9. Hate to hear they are doing a reality show of over-board couponing, makes us all look bad…
    At first, the idea of stockpiling at all seemed “extreme” to me, but after 1 year, I now can think in terms of needing to buy larger quantities (how much will I need to make it to the next good sale?).
    As to how much time is spent on-line planning, well, I’m still trying to acheive balance there…

  10. I definitely see a difference between extreme and strategic couponing. I can see stockpiling items that are commonly used in your home/by your family or even purchasing several items of the same kind to donate to your local food bank. For myself, I normally don’t pick up items if we won’t use them – even if it’s free – unless I plan to donate it to a local food bank.

    On the extreme side, I don’t see the point in having more of an item than you will use in your lifetime plus the items do have an expiration date or could become dry rotted. I think the extreme couponing is an addiction and they can’t see past the savings on the receipt.

    There’s not a day in this world that I would expose my children to dumpster diving. If I’m in need of something, I’d ask a local organization, family or food bank for help before I went to those extremes.

  11. Yeah, I would have to say that making your stockpile a pride and joy in your life is pretty excessive. I do wish they would have shown both sides of couponing. Yes, couponers out there need to beware that this can become addictive if you let it or have that personality. However, I wish that it had shown a couponer that has a good head on their shoulders. A couponer with a reasonable stockpile, and one that uses their time wisely to coupon and shop, not someone who is addicted to shopping.

    1. @ Keelie, yes I totally agree that I think that they should have shown a more resonable couponer just so people watching the show can see that couponing can be beneficial when done properly ~ not extremely. But I guess the show reflects their title “EXTREME Couponing” :-)

  12. I think that people can “extreme” anything. They need professional help which is beyond the ability of a tv show or even a blog to correct their behavior.

    Some people can have cake and not be excessive about eating.
    Some people can have a drink and not be excessive about drinking.
    Some people can do exercise and not be excessive about exercising.
    Some people can clip coupons and not be excessive about couponing.

    I think that the show is about the tendancies some people have to take any activity to the extreme and not necessarily about the medium in which they use to be excessive…

    I compare prices, compare quality, clip coupons, shop sales, stockpile items we use in our home when it is at a rock-bottom price, request rebates, and share our abundance with those in need.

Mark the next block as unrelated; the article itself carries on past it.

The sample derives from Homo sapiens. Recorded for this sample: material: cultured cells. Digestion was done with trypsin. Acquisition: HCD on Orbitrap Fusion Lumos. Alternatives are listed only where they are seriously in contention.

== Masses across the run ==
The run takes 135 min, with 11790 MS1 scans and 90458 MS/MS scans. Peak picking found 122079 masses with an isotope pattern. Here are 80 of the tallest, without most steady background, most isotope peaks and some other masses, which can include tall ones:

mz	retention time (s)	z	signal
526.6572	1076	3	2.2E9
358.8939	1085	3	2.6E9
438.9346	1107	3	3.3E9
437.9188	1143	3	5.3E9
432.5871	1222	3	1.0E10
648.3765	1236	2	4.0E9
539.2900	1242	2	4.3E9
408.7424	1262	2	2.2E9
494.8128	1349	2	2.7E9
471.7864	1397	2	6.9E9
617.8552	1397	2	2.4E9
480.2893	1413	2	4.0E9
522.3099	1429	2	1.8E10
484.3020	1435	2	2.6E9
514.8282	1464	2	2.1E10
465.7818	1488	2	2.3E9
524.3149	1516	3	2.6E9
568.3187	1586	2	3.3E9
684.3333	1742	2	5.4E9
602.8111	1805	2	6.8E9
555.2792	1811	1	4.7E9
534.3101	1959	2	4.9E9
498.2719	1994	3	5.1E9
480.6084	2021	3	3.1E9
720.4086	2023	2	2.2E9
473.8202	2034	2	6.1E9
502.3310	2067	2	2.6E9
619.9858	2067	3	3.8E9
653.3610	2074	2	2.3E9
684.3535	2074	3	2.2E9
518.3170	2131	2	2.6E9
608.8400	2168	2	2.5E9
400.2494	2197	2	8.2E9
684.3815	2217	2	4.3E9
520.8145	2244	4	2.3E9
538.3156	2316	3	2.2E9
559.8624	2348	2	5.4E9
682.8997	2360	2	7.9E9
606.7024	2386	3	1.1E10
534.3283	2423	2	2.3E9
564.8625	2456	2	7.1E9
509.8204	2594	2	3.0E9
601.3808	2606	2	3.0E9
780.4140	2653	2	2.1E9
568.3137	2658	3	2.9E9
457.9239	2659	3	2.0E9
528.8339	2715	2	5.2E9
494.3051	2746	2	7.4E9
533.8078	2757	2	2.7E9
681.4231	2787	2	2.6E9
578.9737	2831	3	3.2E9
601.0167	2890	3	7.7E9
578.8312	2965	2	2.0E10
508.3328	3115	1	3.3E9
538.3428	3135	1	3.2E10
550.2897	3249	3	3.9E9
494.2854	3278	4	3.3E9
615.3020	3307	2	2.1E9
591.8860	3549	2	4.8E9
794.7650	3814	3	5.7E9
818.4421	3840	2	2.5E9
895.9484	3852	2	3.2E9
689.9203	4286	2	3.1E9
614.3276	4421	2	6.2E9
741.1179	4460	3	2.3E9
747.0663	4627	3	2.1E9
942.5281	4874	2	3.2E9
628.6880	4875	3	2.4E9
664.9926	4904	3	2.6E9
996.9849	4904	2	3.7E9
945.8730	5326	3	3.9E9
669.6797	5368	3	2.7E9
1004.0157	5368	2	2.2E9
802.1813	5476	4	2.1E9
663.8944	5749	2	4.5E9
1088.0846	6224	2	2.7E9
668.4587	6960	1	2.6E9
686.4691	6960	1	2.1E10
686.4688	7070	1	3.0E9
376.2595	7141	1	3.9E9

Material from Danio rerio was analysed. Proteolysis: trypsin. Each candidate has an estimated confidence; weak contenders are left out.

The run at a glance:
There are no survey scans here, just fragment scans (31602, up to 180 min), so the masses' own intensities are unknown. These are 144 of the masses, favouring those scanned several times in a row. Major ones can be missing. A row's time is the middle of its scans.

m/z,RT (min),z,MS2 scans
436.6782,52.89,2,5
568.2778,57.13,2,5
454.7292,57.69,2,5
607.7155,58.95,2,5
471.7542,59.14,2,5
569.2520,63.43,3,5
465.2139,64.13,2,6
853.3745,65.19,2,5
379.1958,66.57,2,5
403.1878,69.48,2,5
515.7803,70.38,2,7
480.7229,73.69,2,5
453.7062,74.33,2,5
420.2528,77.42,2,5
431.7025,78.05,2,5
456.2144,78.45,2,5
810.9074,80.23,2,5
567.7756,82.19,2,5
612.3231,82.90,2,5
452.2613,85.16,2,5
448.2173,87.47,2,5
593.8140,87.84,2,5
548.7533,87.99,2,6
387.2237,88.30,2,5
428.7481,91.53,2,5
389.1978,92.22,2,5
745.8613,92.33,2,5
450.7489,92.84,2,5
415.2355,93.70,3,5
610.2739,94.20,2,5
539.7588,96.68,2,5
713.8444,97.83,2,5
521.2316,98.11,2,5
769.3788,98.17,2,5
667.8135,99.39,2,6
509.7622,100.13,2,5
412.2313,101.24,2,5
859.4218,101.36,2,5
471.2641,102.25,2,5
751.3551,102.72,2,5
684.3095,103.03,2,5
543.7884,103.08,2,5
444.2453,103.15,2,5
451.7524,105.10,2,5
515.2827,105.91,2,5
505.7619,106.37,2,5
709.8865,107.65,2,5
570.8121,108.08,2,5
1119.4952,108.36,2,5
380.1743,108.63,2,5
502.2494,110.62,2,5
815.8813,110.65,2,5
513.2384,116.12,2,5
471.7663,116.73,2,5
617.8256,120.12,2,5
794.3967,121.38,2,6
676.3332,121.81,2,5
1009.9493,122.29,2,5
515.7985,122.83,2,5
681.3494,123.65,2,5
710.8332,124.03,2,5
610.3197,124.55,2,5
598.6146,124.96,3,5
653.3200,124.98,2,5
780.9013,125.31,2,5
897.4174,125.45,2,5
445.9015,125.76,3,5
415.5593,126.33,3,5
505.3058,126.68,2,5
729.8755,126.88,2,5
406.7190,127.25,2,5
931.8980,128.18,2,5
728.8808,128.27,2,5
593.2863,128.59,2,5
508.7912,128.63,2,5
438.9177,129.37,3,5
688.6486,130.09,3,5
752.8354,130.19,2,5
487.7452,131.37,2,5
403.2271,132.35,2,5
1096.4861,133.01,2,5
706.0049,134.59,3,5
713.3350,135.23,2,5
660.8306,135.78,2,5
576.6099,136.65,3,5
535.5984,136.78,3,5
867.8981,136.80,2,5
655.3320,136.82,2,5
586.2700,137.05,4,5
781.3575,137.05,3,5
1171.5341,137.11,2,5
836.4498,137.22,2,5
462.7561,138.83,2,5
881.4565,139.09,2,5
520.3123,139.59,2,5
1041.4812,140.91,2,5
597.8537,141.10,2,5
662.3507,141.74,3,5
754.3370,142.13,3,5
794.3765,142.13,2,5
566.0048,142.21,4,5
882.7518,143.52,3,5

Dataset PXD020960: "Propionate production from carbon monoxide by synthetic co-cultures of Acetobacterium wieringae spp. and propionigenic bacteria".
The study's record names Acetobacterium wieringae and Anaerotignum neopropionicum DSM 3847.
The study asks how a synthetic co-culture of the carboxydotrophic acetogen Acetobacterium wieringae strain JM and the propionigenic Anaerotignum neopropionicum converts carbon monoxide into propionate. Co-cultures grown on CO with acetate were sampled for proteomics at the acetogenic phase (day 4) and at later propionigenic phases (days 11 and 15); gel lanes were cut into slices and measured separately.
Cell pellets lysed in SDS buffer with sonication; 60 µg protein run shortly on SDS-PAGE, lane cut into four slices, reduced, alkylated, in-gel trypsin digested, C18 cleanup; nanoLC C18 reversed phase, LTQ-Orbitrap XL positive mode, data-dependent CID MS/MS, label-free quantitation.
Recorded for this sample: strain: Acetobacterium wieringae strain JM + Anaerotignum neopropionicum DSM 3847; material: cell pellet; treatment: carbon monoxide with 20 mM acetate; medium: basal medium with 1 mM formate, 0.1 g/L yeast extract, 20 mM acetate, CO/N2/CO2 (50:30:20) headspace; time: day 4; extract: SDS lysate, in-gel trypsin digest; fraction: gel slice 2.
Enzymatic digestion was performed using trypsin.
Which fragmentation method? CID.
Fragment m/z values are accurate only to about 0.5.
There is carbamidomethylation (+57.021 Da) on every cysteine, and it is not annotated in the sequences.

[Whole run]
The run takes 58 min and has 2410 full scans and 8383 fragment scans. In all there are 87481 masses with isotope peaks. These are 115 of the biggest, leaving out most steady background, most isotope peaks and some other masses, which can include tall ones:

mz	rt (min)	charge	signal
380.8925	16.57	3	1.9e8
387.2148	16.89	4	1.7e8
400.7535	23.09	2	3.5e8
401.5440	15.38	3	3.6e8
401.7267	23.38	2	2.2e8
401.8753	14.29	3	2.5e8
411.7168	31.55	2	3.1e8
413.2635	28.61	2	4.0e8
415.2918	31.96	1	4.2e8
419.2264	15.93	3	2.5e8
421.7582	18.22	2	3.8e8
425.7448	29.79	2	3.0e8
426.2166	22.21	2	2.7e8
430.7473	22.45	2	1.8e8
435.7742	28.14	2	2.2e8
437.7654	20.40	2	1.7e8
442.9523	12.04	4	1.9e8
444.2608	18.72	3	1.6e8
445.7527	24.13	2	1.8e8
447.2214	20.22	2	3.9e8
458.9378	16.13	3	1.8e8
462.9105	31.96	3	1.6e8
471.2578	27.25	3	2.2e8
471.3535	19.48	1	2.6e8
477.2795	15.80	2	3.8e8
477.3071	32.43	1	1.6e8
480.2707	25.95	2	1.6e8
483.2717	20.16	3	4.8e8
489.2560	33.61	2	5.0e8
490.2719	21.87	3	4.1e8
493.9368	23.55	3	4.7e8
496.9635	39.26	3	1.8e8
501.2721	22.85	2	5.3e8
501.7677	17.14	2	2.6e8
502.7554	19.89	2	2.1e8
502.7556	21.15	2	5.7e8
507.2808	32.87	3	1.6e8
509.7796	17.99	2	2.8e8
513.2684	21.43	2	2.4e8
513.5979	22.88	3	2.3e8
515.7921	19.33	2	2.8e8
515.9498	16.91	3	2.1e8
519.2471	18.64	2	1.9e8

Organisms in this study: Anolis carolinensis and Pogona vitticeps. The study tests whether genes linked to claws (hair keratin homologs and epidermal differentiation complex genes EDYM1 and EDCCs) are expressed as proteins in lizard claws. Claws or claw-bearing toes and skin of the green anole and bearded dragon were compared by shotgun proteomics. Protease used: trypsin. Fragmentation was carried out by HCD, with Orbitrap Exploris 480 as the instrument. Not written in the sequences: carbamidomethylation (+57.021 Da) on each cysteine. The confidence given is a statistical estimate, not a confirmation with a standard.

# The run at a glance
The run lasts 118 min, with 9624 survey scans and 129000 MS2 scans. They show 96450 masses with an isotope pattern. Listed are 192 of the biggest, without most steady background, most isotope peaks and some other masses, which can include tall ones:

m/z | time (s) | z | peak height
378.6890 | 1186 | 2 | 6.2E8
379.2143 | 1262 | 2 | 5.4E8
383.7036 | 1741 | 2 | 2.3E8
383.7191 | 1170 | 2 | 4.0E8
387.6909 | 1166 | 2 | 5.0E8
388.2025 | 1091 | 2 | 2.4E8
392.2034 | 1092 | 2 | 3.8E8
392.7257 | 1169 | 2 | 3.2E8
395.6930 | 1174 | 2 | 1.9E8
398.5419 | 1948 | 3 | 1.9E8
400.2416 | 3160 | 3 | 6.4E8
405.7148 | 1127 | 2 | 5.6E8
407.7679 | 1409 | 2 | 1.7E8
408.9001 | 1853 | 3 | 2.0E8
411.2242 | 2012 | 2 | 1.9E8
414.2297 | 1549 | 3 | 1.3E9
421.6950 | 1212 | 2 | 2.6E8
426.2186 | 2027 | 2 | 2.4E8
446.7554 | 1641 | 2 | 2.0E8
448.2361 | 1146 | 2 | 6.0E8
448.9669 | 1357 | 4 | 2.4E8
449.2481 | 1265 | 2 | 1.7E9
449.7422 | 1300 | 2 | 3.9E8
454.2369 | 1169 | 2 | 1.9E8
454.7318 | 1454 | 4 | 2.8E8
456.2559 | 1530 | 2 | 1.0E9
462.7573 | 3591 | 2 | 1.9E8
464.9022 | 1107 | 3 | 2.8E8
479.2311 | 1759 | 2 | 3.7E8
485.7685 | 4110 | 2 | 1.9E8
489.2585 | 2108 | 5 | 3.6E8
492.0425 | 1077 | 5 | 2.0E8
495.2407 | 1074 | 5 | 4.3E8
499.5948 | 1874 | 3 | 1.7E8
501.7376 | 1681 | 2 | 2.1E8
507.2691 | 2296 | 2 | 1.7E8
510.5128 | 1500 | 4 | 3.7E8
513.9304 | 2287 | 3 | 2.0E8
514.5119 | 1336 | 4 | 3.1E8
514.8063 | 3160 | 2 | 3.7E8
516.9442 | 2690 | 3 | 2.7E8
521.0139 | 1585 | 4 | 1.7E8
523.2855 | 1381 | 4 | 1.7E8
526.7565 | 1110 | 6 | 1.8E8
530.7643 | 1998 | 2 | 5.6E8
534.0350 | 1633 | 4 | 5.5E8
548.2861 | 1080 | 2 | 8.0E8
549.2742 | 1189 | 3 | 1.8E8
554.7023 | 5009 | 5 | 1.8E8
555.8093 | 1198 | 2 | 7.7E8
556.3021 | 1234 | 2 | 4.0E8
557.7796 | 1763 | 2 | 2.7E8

13. I posted this comment on another site, but since you are favorite, I wanted to post here too:
    And these people are the reason why I went to Rite Aid the other day and could not even buy one container of Gillette deodorant. Not one. I went up to the counter to check out, and the man in front of me had every last container on the counter. At least 12 of them. I think it’s wonderful, even if it was for charity, but I think it is extremely selfish and rude to wipe a store out of stock, for any reason, even charity! I actually had more than one coupon, but all I wanted to buy was one. I think this special IS going to make us look bad.

  14. I just finished watching the video and it certainly makes you take a look at why you are couponing. For some it’s being able to stock up during these tough times. Others to be able to give back to local pantries. I think those are good things. If couponing gets in the way of children or spouses or it’s just a replacement for alcohol, food or other addiction then there might be a problem. Just my opinion.

  15. I personal know one of the women that was on the show Extreme Couponing.
    I personal think Amanda should take some of her stock pile and donate it to a free store or church there is no way she and her husband can go through all that toilet paper by themselves. I do couponing but I also donate to my sister in laws church and I never go to the extreme of taking more than two items in a given sale week. I don’t have stock piles of anything in my house. But I do think Amanda has a problem with what I would call coupon hording. It may give her a high of getting something for free but if all this couponing is causing problems with your marriage then it is time to seek help.

  16. I have to agree w/ what a lot have already said. I watched last night’s show, and unfortunately, couponers were put in a “negative” light. We should all not be bunched into the same group. I too liked the donation to the food pantry…isn’t that what being a good steward is about? Feeding the poor and needy is part of Jesus’ commission to us. I think some have gone overboard, and I’m concerned we will all be labeled.

  17. Extreme couponing I feel is an addiction. It is another form of hoarding. Someone who does this and makes charitable donations with most of the stuff they purchase then maybe I can understand and accept that. I want to learn how to strategic coupon not to hoard but to save money for my family.

  18. Happy to see this discussion. Good thoughts above. I have to pay high tax where I am, and I have noticed that once I have an decent sized stockpile for my situation even “free” items have to really be questioned. I have to question the value of “free” candy if I need to lose weight. I have to question the value of items verses my time: even 300.00 worth of items free are not a good haul if I spend 12 hours to get them and only need about 50.00 worth of the items, and had to pay tax on the pre q amount etc. etc. Charity is great, but do most of us really have to time to make a job out of collecting items for charity? So I guess strategic couponing takes all these and other factors into account whereas extreme couponing just needs the thrill of the experience….

  19. Have watched several episodes of this show. It seems to me most of these people are getting their “fix” by extreme couponing. I wish they would show these extreme couponers donating to the local food banks. I use coupons all the time, have for many years. Just started matching them up to the sales ads with another online site. I don’t have space I am willing to give up for storage of 100 years of TP or shampoo. Never buy more than 12 weeks to 6 months worth of anything. Mostly paper products or soaps and the like.

Leave a Reply

Your email address will not be published. Required fields are marked *

This site uses Akismet to reduce spam. Learn how your comment data is processed.